Dbq documents – Modern State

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Document 6

From: Montesquieu, The Spirit of the Laws, 1748

Although the forms of state­­---monarchy, aristocracy, and democracy---were united in English government, the powers of government were separated from one another. There can be no liberty where the executive, legislative, and judicial powers are united in one person or body of persons, because such concentration is bound to result in arbitrary despotism.


Document 7

From: Voltaire*, mid-1700’s

…I may disapprove of what you say, but I will defend to the death your right to say it….The best government seems to be that in which all ranks of men are equally protected by the laws…..


Document 8

From: Frederick (the Great) of Prussia, Essay on Forms of Government, 1777

The sovereign is the representative of his State. He and his people form a single body. Ruler and ruled can be happy only if they are firmly united. The sovereign stands to his people in the same relation in which the head stands to the body. He must use his eyes and his brain for the whole community, and act on its behalf to the common advantage. If we wish to elevate monarchical above republican government, the duty of sovereigns is clear, they must be active, hardworking, upright and honest and concentrate all their strength upon filling their office worthily, that is my idea of the duties of sovereigns.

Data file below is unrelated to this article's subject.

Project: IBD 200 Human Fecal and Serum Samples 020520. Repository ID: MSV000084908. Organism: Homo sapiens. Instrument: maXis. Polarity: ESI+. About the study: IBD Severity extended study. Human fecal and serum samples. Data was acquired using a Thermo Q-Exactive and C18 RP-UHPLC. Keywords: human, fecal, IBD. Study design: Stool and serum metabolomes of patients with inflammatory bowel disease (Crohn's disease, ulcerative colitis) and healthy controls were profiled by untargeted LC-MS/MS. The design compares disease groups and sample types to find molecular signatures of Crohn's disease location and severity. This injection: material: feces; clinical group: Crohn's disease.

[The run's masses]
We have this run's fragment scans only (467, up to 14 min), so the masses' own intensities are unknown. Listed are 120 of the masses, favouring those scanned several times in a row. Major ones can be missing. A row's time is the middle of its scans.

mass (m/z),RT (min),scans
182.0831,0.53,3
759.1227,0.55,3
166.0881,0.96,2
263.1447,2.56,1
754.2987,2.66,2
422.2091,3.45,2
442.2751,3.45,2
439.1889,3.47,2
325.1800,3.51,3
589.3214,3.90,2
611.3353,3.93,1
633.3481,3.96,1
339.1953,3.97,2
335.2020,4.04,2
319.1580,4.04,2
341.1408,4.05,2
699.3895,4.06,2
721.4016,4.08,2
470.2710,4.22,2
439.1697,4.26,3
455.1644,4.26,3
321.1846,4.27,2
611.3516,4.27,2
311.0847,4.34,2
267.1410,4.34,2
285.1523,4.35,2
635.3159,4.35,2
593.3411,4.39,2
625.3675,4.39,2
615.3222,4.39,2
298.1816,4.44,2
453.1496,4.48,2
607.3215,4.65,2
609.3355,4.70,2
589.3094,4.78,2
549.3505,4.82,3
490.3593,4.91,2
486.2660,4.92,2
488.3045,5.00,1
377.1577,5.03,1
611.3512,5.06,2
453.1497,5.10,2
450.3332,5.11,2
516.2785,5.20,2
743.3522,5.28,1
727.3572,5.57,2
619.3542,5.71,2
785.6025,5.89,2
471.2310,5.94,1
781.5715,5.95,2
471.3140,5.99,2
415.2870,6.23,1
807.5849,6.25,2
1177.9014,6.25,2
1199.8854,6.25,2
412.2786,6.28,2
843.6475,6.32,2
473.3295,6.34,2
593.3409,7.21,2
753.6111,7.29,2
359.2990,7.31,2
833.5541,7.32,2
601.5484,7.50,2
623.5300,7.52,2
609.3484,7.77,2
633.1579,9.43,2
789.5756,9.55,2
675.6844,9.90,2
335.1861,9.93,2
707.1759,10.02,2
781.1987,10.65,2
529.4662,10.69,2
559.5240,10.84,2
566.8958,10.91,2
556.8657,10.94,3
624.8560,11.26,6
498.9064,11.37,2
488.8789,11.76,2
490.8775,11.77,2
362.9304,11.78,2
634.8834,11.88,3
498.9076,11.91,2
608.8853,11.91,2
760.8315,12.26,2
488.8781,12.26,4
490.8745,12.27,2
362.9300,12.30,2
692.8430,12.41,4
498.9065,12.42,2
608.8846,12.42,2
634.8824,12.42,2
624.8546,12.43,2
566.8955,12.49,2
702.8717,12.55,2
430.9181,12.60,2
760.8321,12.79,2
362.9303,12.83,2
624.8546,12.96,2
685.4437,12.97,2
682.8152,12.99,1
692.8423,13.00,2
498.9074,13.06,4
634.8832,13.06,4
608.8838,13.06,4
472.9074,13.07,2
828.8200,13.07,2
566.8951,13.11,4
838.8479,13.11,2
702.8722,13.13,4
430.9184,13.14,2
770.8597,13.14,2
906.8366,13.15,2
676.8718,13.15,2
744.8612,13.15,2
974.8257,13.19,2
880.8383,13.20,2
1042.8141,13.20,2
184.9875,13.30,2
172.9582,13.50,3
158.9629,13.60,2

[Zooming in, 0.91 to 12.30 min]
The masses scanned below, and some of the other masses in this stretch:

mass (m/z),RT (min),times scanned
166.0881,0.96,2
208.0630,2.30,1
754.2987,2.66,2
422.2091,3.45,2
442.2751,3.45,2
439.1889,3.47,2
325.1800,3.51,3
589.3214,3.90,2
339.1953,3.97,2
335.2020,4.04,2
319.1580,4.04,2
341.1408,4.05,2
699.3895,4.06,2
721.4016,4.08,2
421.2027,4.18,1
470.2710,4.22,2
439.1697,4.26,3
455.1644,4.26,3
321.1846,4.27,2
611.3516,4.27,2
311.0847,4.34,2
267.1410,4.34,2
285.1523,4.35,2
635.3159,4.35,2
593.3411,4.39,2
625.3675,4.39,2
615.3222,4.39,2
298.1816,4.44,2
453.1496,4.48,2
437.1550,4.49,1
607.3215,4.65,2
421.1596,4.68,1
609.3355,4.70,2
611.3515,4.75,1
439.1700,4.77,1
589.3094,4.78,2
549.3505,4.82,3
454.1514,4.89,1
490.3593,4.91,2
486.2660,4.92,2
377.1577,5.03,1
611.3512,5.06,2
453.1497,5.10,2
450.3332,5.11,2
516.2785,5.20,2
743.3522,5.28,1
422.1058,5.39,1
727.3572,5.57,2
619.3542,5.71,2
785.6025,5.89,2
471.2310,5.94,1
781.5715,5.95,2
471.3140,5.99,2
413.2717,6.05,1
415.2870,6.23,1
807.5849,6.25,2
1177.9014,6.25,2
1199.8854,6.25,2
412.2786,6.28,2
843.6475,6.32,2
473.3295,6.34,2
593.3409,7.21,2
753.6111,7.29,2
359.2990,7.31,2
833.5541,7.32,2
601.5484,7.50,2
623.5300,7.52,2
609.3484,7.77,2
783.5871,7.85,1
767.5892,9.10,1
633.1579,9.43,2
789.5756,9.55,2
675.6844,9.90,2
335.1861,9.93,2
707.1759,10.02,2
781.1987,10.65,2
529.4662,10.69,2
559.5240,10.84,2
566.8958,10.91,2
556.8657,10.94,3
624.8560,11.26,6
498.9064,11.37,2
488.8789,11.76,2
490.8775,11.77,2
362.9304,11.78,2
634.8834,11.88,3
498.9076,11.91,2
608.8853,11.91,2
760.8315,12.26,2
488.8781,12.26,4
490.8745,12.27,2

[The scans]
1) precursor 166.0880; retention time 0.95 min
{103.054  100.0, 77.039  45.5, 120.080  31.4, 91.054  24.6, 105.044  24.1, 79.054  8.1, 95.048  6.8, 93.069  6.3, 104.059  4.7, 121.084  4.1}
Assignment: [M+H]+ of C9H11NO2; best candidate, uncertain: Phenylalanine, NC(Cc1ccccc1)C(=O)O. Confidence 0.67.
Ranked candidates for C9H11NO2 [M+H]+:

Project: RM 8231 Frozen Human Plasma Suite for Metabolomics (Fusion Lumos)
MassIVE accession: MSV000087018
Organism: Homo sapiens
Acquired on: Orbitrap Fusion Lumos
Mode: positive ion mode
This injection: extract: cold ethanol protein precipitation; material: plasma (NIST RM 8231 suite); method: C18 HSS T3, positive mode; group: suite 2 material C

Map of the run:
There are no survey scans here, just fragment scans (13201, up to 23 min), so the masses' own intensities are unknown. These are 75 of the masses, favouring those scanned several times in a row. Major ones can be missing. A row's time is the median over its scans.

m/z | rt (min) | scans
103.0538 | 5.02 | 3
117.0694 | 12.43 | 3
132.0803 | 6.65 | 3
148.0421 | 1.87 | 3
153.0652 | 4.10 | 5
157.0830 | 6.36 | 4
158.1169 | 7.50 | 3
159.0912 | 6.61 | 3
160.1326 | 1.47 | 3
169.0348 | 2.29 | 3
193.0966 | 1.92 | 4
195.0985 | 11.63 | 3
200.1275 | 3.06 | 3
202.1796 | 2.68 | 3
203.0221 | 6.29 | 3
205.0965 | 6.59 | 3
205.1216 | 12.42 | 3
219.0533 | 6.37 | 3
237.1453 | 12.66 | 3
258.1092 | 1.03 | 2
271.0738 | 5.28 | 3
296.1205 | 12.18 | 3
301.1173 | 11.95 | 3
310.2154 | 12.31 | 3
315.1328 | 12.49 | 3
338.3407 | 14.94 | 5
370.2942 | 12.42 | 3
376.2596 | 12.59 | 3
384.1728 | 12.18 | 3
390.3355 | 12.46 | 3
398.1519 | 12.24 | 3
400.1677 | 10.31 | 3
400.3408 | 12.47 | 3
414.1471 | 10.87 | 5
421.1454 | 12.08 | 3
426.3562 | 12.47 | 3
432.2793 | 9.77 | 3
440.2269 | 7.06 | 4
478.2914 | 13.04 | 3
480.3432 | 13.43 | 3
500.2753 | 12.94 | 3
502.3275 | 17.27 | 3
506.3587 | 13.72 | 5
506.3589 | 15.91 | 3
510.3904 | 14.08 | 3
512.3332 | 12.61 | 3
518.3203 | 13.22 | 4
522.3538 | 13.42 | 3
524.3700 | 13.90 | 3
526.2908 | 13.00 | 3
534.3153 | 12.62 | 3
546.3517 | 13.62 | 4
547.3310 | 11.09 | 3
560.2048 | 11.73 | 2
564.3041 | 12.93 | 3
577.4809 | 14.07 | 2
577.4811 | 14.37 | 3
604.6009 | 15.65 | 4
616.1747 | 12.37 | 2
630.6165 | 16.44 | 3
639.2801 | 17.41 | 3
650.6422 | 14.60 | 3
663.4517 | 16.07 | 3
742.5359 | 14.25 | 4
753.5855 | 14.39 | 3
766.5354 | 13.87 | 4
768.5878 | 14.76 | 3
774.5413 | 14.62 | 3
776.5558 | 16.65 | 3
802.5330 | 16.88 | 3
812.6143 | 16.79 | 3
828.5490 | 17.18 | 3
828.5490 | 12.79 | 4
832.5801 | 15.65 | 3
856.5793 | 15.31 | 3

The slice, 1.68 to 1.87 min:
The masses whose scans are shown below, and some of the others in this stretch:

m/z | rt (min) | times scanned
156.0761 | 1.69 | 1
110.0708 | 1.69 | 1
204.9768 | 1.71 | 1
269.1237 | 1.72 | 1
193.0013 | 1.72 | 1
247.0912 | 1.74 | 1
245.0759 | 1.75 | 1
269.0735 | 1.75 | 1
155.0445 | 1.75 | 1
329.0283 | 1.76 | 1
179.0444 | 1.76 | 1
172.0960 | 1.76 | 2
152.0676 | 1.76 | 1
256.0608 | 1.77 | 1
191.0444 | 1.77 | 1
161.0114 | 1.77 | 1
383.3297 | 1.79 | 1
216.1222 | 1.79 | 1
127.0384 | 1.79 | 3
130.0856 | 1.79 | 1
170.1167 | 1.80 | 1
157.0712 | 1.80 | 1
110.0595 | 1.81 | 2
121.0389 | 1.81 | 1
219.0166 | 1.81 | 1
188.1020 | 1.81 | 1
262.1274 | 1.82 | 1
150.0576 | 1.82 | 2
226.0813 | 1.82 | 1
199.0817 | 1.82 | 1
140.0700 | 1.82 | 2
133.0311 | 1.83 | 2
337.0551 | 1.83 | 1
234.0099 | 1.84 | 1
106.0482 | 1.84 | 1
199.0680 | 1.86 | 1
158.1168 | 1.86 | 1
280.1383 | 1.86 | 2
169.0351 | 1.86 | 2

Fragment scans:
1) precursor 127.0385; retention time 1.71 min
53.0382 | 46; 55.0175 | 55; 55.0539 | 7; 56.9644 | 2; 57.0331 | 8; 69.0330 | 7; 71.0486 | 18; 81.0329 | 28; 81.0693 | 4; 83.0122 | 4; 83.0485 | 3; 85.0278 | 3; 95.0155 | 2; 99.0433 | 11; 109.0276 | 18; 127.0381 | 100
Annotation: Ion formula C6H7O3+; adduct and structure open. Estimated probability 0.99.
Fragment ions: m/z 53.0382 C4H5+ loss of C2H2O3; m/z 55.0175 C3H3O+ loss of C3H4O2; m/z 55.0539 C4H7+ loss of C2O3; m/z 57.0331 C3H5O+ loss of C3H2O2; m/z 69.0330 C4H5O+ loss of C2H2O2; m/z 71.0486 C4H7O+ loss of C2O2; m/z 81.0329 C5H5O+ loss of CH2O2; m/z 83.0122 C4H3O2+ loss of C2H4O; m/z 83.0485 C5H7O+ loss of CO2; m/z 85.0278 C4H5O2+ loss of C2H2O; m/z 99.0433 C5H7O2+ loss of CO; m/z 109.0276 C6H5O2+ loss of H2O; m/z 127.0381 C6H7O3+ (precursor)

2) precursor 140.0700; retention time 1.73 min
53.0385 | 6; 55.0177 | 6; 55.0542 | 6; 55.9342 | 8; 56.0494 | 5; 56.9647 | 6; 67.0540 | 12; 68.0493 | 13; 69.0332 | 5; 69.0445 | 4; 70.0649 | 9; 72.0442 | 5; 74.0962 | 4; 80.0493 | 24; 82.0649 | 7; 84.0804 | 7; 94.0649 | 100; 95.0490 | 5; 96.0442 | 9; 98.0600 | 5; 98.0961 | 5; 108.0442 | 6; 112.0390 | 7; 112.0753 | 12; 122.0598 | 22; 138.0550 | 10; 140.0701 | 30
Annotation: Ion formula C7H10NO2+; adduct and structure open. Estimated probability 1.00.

Document 9

From: Catherine the Great, Proposals for a New Law Code, 1767

What is the true End of Monarchy? Not to deprive People of their natural Liberty; but to correct their Actions, in order to attain the supreme Good... The Intention and the End of Monarchy, is the Glory of the Citizens, of the State, and of the Sovereign... The Laws ought to be so framed, as to secure the Safety of every Citizen as much as possible. The Equality of the Citizens consists in this; that they should all be subject to the same Laws...


Document 10

From: Joseph II of Austria, The Ideal, 1781

... I granted toleration, and removed the yoke which has oppressed the protestants for centuries. 

Fanaticism shall in future be known in my states only by the contempt I have for it; nobody shall any longer be exposed to hardships on account of his creed; no man shall be compelled in future to profess the religion of the state if it be contrary to his persuasion...

Tolerance is an effect of that beneficent increase of knowledge which now enlightens Europe and which is owing to philosophy and the efforts of great men; it is a convincing proof of the improvement of the human mind....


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